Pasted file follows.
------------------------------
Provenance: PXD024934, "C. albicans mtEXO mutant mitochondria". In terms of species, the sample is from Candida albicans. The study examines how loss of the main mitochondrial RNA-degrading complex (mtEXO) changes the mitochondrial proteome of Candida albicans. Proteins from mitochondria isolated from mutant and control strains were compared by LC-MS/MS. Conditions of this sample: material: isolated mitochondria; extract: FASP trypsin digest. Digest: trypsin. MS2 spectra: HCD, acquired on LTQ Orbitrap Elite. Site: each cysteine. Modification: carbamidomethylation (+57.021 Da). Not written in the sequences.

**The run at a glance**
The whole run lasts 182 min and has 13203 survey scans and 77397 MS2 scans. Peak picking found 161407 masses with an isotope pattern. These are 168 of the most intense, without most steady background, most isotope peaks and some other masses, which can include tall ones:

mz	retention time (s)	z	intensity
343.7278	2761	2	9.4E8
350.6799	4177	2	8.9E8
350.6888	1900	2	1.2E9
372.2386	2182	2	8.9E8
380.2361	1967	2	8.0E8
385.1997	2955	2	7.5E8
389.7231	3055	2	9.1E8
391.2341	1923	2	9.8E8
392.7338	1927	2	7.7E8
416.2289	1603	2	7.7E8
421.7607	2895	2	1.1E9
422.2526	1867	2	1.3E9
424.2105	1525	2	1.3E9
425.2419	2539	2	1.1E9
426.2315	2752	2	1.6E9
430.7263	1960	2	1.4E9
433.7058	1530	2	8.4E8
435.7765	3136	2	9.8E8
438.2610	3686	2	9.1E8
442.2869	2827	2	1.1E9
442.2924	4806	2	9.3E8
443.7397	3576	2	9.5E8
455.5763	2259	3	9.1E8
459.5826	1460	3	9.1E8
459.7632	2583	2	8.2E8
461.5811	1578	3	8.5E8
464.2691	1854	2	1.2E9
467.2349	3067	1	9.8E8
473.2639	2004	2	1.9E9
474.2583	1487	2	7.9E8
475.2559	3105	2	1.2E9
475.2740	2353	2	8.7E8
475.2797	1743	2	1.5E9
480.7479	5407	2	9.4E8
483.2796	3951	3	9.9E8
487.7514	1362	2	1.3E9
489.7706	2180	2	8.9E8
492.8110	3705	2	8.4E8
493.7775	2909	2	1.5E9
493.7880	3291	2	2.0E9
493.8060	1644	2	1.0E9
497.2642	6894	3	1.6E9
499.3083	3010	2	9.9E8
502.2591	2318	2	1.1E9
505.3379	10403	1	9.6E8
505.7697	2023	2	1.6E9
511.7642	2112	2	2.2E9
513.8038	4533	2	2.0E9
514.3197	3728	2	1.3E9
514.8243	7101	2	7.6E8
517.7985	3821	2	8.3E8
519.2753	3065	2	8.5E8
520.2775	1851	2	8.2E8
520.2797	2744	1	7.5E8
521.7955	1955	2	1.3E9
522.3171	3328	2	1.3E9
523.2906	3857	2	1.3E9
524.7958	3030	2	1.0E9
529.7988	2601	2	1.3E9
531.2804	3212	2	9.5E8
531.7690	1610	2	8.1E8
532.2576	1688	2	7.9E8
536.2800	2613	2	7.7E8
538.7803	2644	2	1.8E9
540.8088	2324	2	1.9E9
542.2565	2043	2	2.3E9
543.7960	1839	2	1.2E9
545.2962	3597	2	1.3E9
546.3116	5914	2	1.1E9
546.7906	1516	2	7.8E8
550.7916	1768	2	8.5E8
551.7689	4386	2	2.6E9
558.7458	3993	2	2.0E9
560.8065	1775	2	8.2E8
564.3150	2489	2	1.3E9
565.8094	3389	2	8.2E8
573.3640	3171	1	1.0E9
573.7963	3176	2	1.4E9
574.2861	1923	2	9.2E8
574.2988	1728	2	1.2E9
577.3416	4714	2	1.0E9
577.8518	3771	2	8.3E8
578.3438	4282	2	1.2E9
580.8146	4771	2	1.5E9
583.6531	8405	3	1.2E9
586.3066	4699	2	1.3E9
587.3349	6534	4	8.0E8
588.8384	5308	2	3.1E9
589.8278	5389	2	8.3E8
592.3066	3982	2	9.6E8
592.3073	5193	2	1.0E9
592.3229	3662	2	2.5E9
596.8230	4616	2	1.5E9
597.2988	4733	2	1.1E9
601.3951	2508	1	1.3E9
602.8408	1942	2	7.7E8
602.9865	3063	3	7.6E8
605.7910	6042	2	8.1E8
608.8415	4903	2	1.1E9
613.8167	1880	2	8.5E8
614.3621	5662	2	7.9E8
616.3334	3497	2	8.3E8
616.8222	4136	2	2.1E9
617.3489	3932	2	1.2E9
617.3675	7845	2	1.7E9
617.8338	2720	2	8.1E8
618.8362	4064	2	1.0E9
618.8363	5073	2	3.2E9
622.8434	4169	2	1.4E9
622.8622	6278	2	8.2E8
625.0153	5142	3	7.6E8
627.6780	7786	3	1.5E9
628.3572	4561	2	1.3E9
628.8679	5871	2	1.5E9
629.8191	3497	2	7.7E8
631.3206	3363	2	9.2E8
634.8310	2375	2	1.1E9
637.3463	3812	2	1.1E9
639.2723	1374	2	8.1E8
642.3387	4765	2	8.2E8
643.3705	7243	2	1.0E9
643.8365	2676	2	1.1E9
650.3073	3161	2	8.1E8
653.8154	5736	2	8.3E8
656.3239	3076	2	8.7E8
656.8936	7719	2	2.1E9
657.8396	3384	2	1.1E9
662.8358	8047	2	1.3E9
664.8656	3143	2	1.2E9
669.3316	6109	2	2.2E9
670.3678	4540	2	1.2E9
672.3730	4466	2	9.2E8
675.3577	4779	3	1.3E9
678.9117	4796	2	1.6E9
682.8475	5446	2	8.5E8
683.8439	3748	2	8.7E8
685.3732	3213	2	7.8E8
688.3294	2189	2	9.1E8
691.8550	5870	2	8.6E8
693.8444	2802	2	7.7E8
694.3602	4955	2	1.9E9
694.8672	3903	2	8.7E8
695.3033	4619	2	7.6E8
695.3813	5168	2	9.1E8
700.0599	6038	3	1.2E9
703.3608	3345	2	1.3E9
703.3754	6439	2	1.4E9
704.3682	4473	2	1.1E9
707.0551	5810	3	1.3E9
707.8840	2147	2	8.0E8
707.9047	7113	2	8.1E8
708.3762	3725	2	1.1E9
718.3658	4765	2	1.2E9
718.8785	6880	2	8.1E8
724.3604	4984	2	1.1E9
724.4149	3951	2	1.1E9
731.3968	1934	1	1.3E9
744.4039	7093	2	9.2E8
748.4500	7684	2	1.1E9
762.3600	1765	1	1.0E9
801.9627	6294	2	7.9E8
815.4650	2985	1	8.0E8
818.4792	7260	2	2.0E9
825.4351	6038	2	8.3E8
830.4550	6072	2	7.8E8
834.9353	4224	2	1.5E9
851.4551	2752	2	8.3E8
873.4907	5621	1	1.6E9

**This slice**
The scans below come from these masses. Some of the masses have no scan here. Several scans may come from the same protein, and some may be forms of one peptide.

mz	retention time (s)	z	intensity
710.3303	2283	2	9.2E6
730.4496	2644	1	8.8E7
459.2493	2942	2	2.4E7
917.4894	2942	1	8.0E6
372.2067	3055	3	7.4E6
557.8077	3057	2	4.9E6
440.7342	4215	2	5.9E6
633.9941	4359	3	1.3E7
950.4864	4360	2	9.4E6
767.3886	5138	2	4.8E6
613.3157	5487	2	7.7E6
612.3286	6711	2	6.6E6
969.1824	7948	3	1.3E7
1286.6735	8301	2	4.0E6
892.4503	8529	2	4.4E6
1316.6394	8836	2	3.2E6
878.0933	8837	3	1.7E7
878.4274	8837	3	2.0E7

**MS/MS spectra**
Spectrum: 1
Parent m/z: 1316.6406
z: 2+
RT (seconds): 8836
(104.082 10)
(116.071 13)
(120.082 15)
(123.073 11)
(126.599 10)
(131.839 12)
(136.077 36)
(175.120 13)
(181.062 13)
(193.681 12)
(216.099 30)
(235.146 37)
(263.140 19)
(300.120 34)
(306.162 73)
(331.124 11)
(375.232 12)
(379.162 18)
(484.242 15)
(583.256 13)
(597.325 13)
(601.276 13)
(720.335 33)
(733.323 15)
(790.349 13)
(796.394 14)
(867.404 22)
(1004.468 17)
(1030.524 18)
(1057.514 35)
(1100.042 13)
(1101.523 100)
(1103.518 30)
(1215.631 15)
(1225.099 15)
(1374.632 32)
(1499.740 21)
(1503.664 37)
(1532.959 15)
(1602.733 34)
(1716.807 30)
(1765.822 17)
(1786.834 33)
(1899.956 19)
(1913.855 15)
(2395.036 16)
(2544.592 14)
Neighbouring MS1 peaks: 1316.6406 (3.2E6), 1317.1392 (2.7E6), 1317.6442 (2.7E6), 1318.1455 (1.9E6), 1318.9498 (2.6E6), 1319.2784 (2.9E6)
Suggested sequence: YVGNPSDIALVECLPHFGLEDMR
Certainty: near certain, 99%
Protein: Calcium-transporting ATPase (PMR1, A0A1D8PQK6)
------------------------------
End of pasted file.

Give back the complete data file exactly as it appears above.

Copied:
Provenance: PXD024934, "C. albicans mtEXO mutant mitochondria". In terms of species, the sample is from Candida albicans. The study examines how loss of the main mitochondrial RNA-degrading complex (mtEXO) changes the mitochondrial proteome of Candida albicans. Proteins from mitochondria isolated from mutant and control strains were compared by LC-MS/MS. Conditions of this sample: material: isolated mitochondria; extract: FASP trypsin digest. Digest: trypsin. MS2 spectra: HCD, acquired on LTQ Orbitrap Elite. Site: each cysteine. Modification: carbamidomethylation (+57.021 Da). Not written in the sequences.

**The run at a glance**
The whole run lasts 182 min and has 13203 survey scans and 77397 MS2 scans. Peak picking found 161407 masses with an isotope pattern. These are 168 of the most intense, without most steady background, most isotope peaks and some other masses, which can include tall ones:

mz	retention time (s)	z	intensity
343.7278	2761	2	9.4E8
350.6799	4177	2	8.9E8
350.6888	1900	2	1.2E9
372.2386	2182	2	8.9E8
380.2361	1967	2	8.0E8
385.1997	2955	2	7.5E8
389.7231	3055	2	9.1E8
391.2341	1923	2	9.8E8
392.7338	1927	2	7.7E8
416.2289	1603	2	7.7E8
421.7607	2895	2	1.1E9
422.2526	1867	2	1.3E9
424.2105	1525	2	1.3E9
425.2419	2539	2	1.1E9
426.2315	2752	2	1.6E9
430.7263	1960	2	1.4E9
433.7058	1530	2	8.4E8
435.7765	3136	2	9.8E8
438.2610	3686	2	9.1E8
442.2869	2827	2	1.1E9
442.2924	4806	2	9.3E8
443.7397	3576	2	9.5E8
455.5763	2259	3	9.1E8
459.5826	1460	3	9.1E8
459.7632	2583	2	8.2E8
461.5811	1578	3	8.5E8
464.2691	1854	2	1.2E9
467.2349	3067	1	9.8E8
473.2639	2004	2	1.9E9
474.2583	1487	2	7.9E8
475.2559	3105	2	1.2E9
475.2740	2353	2	8.7E8
475.2797	1743	2	1.5E9
480.7479	5407	2	9.4E8
483.2796	3951	3	9.9E8
487.7514	1362	2	1.3E9
489.7706	2180	2	8.9E8
492.8110	3705	2	8.4E8
493.7775	2909	2	1.5E9
493.7880	3291	2	2.0E9
493.8060	1644	2	1.0E9
497.2642	6894	3	1.6E9
499.3083	3010	2	9.9E8
502.2591	2318	2	1.1E9
505.3379	10403	1	9.6E8
505.7697	2023	2	1.6E9
511.7642	2112	2	2.2E9
513.8038	4533	2	2.0E9
514.3197	3728	2	1.3E9
514.8243	7101	2	7.6E8
517.7985	3821	2	8.3E8
519.2753	3065	2	8.5E8
520.2775	1851	2	8.2E8
520.2797	2744	1	7.5E8
521.7955	1955	2	1.3E9
522.3171	3328	2	1.3E9
523.2906	3857	2	1.3E9
524.7958	3030	2	1.0E9
529.7988	2601	2	1.3E9
531.2804	3212	2	9.5E8
531.7690	1610	2	8.1E8
532.2576	1688	2	7.9E8
536.2800	2613	2	7.7E8
538.7803	2644	2	1.8E9
540.8088	2324	2	1.9E9
542.2565	2043	2	2.3E9
543.7960	1839	2	1.2E9
545.2962	3597	2	1.3E9
546.3116	5914	2	1.1E9
546.7906	1516	2	7.8E8
550.7916	1768	2	8.5E8
551.7689	4386	2	2.6E9
558.7458	3993	2	2.0E9
560.8065	1775	2	8.2E8
564.3150	2489	2	1.3E9
565.8094	3389	2	8.2E8
573.3640	3171	1	1.0E9
573.7963	3176	2	1.4E9
574.2861	1923	2	9.2E8
574.2988	1728	2	1.2E9
577.3416	4714	2	1.0E9
577.8518	3771	2	8.3E8
578.3438	4282	2	1.2E9
580.8146	4771	2	1.5E9
583.6531	8405	3	1.2E9
586.3066	4699	2	1.3E9
587.3349	6534	4	8.0E8
588.8384	5308	2	3.1E9
589.8278	5389	2	8.3E8
592.3066	3982	2	9.6E8
592.3073	5193	2	1.0E9
592.3229	3662	2	2.5E9
596.8230	4616	2	1.5E9
597.2988	4733	2	1.1E9
601.3951	2508	1	1.3E9
602.8408	1942	2	7.7E8
602.9865	3063	3	7.6E8
605.7910	6042	2	8.1E8
608.8415	4903	2	1.1E9
613.8167	1880	2	8.5E8
614.3621	5662	2	7.9E8
616.3334	3497	2	8.3E8
616.8222	4136	2	2.1E9
617.3489	3932	2	1.2E9
617.3675	7845	2	1.7E9
617.8338	2720	2	8.1E8
618.8362	4064	2	1.0E9
618.8363	5073	2	3.2E9
622.8434	4169	2	1.4E9
622.8622	6278	2	8.2E8
625.0153	5142	3	7.6E8
627.6780	7786	3	1.5E9
628.3572	4561	2	1.3E9
628.8679	5871	2	1.5E9
629.8191	3497	2	7.7E8
631.3206	3363	2	9.2E8
634.8310	2375	2	1.1E9
637.3463	3812	2	1.1E9
639.2723	1374	2	8.1E8
642.3387	4765	2	8.2E8
643.3705	7243	2	1.0E9
643.8365	2676	2	1.1E9
650.3073	3161	2	8.1E8
653.8154	5736	2	8.3E8
656.3239	3076	2	8.7E8
656.8936	7719	2	2.1E9
657.8396	3384	2	1.1E9
662.8358	8047	2	1.3E9
664.8656	3143	2	1.2E9
669.3316	6109	2	2.2E9
670.3678	4540	2	1.2E9
672.3730	4466	2	9.2E8
675.3577	4779	3	1.3E9
678.9117	4796	2	1.6E9
682.8475	5446	2	8.5E8
683.8439	3748	2	8.7E8
685.3732	3213	2	7.8E8
688.3294	2189	2	9.1E8
691.8550	5870	2	8.6E8
693.8444	2802	2	7.7E8
694.3602	4955	2	1.9E9
694.8672	3903	2	8.7E8
695.3033	4619	2	7.6E8
695.3813	5168	2	9.1E8
700.0599	6038	3	1.2E9
703.3608	3345	2	1.3E9
703.3754	6439	2	1.4E9
704.3682	4473	2	1.1E9
707.0551	5810	3	1.3E9
707.8840	2147	2	8.0E8
707.9047	7113	2	8.1E8
708.3762	3725	2	1.1E9
718.3658	4765	2	1.2E9
718.8785	6880	2	8.1E8
724.3604	4984	2	1.1E9
724.4149	3951	2	1.1E9
731.3968	1934	1	1.3E9
744.4039	7093	2	9.2E8
748.4500	7684	2	1.1E9
762.3600	1765	1	1.0E9
801.9627	6294	2	7.9E8
815.4650	2985	1	8.0E8
818.4792	7260	2	2.0E9
825.4351	6038	2	8.3E8
830.4550	6072	2	7.8E8
834.9353	4224	2	1.5E9
851.4551	2752	2	8.3E8
873.4907	5621	1	1.6E9

**This slice**
The scans below come from these masses. Some of the masses have no scan here. Several scans may come from the same protein, and some may be forms of one peptide.

mz	retention time (s)	z	intensity
710.3303	2283	2	9.2E6
730.4496	2644	1	8.8E7
459.2493	2942	2	2.4E7
917.4894	2942	1	8.0E6
372.2067	3055	3	7.4E6
557.8077	3057	2	4.9E6
440.7342	4215	2	5.9E6
633.9941	4359	3	1.3E7
950.4864	4360	2	9.4E6
767.3886	5138	2	4.8E6
613.3157	5487	2	7.7E6
612.3286	6711	2	6.6E6
969.1824	7948	3	1.3E7
1286.6735	8301	2	4.0E6
892.4503	8529	2	4.4E6
1316.6394	8836	2	3.2E6
878.0933	8837	3	1.7E7
878.4274	8837	3	2.0E7

**MS/MS spectra**
Spectrum: 1
Parent m/z: 1316.6406
z: 2+
RT (seconds): 8836
(104.082 10)
(116.071 13)
(120.082 15)
(123.073 11)
(126.599 10)
(131.839 12)
(136.077 36)
(175.120 13)
(181.062 13)
(193.681 12)
(216.099 30)
(235.146 37)
(263.140 19)
(300.120 34)
(306.162 73)
(331.124 11)
(375.232 12)
(379.162 18)
(484.242 15)
(583.256 13)
(597.325 13)
(601.276 13)
(720.335 33)
(733.323 15)
(790.349 13)
(796.394 14)
(867.404 22)
(1004.468 17)
(1030.524 18)
(1057.514 35)
(1100.042 13)
(1101.523 100)
(1103.518 30)
(1215.631 15)
(1225.099 15)
(1374.632 32)
(1499.740 21)
(1503.664 37)
(1532.959 15)
(1602.733 34)
(1716.807 30)
(1765.822 17)
(1786.834 33)
(1899.956 19)
(1913.855 15)
(2395.036 16)
(2544.592 14)
Neighbouring MS1 peaks: 1316.6406 (3.2E6), 1317.1392 (2.7E6), 1317.6442 (2.7E6), 1318.1455 (1.9E6), 1318.9498 (2.6E6), 1319.2784 (2.9E6)
Suggested sequence: YVGNPSDIALVECLPHFGLEDMR
Certainty: near certain, 99%
Protein: Calcium-transporting ATPase (PMR1, A0A1D8PQK6)